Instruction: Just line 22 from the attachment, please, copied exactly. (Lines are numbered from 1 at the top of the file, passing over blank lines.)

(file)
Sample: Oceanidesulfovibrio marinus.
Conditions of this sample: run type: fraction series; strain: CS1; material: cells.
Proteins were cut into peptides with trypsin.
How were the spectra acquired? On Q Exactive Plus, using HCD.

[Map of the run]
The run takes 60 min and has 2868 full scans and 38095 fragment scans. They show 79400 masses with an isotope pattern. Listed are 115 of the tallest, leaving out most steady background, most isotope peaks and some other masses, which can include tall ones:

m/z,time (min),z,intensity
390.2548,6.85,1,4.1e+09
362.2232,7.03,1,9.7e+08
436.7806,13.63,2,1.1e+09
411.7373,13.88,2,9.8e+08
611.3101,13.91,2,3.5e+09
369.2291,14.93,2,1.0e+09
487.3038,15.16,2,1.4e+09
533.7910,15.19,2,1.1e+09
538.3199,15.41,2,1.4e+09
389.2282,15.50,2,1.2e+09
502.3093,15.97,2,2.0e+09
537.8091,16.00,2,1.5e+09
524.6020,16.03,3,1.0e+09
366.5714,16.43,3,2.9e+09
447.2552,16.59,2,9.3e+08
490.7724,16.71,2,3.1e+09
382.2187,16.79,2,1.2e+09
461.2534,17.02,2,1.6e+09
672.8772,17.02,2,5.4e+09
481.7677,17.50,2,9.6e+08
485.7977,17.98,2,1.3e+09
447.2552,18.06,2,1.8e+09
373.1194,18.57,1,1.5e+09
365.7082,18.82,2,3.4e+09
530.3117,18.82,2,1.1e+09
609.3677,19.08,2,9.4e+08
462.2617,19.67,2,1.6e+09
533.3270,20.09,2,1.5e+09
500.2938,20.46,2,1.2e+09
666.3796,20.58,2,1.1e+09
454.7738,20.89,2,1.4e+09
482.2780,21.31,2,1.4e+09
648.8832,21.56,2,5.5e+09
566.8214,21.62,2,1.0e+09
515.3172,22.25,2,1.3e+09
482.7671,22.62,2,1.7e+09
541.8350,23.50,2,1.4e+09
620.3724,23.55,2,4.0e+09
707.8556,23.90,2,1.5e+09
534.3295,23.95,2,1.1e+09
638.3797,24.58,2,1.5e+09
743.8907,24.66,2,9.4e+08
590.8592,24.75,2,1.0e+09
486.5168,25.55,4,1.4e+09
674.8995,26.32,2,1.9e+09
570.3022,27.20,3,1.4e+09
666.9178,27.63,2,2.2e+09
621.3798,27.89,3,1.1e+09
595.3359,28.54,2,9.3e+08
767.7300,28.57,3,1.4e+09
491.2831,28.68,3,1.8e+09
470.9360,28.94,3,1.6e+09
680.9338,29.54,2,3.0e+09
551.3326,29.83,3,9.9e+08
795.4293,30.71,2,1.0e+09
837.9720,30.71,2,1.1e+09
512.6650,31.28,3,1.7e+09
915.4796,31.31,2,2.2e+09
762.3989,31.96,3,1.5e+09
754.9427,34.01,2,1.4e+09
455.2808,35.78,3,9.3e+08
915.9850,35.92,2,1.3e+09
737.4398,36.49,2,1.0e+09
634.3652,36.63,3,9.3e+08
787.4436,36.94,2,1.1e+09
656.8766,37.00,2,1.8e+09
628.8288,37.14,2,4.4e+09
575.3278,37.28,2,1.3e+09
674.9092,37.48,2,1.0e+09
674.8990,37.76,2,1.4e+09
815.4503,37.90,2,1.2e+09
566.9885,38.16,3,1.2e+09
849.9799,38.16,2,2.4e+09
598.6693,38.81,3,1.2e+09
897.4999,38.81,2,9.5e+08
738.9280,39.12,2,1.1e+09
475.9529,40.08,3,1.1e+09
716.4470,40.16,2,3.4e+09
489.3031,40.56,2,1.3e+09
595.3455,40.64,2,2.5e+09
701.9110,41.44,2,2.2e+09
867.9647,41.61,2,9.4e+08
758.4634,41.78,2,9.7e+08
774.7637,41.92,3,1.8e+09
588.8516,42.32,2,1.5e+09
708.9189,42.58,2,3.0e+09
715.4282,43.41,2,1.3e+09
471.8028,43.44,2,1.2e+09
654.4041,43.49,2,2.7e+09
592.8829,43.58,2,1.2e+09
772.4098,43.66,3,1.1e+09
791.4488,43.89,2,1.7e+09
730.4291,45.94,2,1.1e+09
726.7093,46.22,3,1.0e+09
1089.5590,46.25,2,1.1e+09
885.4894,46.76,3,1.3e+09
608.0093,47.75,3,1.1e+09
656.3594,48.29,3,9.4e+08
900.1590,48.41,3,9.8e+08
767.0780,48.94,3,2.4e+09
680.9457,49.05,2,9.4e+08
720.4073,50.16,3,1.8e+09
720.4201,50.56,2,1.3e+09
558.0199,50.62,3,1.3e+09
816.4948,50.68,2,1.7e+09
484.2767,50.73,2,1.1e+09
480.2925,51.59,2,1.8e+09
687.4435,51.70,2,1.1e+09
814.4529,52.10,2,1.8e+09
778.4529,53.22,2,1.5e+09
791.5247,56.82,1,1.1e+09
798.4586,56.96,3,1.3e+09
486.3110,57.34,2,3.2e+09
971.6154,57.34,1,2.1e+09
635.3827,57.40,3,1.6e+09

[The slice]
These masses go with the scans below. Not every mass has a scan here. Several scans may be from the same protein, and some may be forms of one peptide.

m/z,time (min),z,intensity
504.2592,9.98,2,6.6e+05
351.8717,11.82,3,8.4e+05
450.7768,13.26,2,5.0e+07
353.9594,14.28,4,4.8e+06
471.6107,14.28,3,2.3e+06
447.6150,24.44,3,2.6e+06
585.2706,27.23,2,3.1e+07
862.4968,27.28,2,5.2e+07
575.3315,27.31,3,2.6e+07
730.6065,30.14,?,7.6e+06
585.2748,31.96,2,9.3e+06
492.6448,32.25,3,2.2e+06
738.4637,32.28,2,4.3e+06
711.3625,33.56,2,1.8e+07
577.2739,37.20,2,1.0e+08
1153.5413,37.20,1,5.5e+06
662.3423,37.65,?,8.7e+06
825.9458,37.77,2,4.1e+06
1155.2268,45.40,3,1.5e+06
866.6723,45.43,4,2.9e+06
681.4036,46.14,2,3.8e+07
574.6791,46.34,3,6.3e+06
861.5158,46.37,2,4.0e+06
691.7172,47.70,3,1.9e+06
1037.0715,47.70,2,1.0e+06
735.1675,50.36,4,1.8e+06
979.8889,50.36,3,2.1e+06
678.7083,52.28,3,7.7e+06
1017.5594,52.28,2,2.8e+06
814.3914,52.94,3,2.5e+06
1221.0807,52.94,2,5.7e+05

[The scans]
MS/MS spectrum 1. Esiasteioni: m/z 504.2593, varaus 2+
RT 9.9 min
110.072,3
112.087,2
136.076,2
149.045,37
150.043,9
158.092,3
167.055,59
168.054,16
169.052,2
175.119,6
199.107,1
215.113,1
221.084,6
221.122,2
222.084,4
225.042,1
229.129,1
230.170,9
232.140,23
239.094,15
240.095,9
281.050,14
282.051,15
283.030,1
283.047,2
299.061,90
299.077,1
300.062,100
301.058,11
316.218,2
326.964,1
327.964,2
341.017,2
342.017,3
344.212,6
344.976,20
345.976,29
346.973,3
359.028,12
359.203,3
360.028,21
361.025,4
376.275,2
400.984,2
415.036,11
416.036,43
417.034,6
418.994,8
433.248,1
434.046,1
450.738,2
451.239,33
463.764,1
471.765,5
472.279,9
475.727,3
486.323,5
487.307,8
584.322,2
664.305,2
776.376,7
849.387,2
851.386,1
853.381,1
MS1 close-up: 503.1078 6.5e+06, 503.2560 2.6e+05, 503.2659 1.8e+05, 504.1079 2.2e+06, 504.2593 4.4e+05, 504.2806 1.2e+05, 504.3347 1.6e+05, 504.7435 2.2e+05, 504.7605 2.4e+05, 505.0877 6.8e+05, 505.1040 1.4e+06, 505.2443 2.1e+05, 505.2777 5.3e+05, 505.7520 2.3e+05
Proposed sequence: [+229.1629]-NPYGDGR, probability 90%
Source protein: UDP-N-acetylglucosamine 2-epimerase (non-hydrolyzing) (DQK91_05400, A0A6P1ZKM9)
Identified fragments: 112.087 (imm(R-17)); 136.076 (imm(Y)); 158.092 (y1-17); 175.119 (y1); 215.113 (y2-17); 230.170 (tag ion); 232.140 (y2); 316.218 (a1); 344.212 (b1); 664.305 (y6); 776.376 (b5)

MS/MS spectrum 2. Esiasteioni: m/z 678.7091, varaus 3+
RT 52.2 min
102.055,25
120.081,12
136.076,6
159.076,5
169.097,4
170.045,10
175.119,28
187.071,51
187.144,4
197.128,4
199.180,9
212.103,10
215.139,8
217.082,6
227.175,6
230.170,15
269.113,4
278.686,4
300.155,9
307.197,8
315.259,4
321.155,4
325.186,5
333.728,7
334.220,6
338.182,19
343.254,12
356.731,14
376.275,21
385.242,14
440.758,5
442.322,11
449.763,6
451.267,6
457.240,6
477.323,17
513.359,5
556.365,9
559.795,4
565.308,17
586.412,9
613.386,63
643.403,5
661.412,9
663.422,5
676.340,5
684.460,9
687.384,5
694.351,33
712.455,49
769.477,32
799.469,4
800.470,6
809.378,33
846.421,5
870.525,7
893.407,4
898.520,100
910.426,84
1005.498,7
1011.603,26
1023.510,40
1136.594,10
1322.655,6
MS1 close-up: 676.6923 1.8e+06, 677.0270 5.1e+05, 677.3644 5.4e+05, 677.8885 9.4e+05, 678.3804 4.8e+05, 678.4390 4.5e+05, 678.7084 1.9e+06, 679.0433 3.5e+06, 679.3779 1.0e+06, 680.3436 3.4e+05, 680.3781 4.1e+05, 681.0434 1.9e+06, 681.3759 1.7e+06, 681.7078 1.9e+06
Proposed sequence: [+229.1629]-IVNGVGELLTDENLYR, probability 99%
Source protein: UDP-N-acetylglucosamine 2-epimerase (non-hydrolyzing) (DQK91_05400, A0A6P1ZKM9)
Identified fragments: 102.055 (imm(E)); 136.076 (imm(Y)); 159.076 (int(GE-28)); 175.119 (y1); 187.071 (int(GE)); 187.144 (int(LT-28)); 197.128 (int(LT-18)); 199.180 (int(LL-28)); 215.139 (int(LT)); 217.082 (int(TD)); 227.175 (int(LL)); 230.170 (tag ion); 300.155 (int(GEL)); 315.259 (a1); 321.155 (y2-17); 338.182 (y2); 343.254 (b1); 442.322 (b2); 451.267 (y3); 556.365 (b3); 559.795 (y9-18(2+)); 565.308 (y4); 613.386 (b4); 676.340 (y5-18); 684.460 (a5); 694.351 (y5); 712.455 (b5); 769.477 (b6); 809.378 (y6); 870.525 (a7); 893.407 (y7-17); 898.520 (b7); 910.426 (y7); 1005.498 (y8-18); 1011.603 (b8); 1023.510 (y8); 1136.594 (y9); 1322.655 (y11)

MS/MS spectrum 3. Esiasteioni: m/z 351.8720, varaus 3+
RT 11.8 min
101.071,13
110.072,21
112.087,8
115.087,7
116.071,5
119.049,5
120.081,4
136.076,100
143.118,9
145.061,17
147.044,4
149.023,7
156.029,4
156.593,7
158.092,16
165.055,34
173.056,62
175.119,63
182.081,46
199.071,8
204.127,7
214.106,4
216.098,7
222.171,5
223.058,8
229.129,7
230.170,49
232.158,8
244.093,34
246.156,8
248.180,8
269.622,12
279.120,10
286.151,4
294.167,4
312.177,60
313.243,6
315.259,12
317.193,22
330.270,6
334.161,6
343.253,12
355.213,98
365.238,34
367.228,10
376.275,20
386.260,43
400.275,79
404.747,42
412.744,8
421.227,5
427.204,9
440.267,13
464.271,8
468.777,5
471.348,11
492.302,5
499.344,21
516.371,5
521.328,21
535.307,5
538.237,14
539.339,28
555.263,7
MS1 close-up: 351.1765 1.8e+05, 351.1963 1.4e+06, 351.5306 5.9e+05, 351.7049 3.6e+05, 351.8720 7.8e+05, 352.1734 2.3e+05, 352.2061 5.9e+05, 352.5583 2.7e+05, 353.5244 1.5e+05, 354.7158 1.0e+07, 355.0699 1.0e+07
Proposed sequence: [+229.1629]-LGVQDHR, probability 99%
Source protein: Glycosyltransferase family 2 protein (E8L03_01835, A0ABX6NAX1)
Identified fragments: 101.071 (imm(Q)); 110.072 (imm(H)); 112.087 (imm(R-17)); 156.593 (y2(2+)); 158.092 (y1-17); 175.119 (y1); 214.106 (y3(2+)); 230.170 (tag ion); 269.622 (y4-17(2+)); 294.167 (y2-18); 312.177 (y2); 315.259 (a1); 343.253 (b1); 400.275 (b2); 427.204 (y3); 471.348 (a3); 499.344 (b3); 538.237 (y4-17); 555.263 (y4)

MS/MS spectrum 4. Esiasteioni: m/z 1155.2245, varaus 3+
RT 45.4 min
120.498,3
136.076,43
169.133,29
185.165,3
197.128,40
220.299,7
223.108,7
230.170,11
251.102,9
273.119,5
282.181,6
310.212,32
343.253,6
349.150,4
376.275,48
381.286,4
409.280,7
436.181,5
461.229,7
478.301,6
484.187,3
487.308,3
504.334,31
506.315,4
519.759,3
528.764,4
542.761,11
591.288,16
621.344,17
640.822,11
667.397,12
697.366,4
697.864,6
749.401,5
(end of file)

447.2552,16.59,2,9.3e+08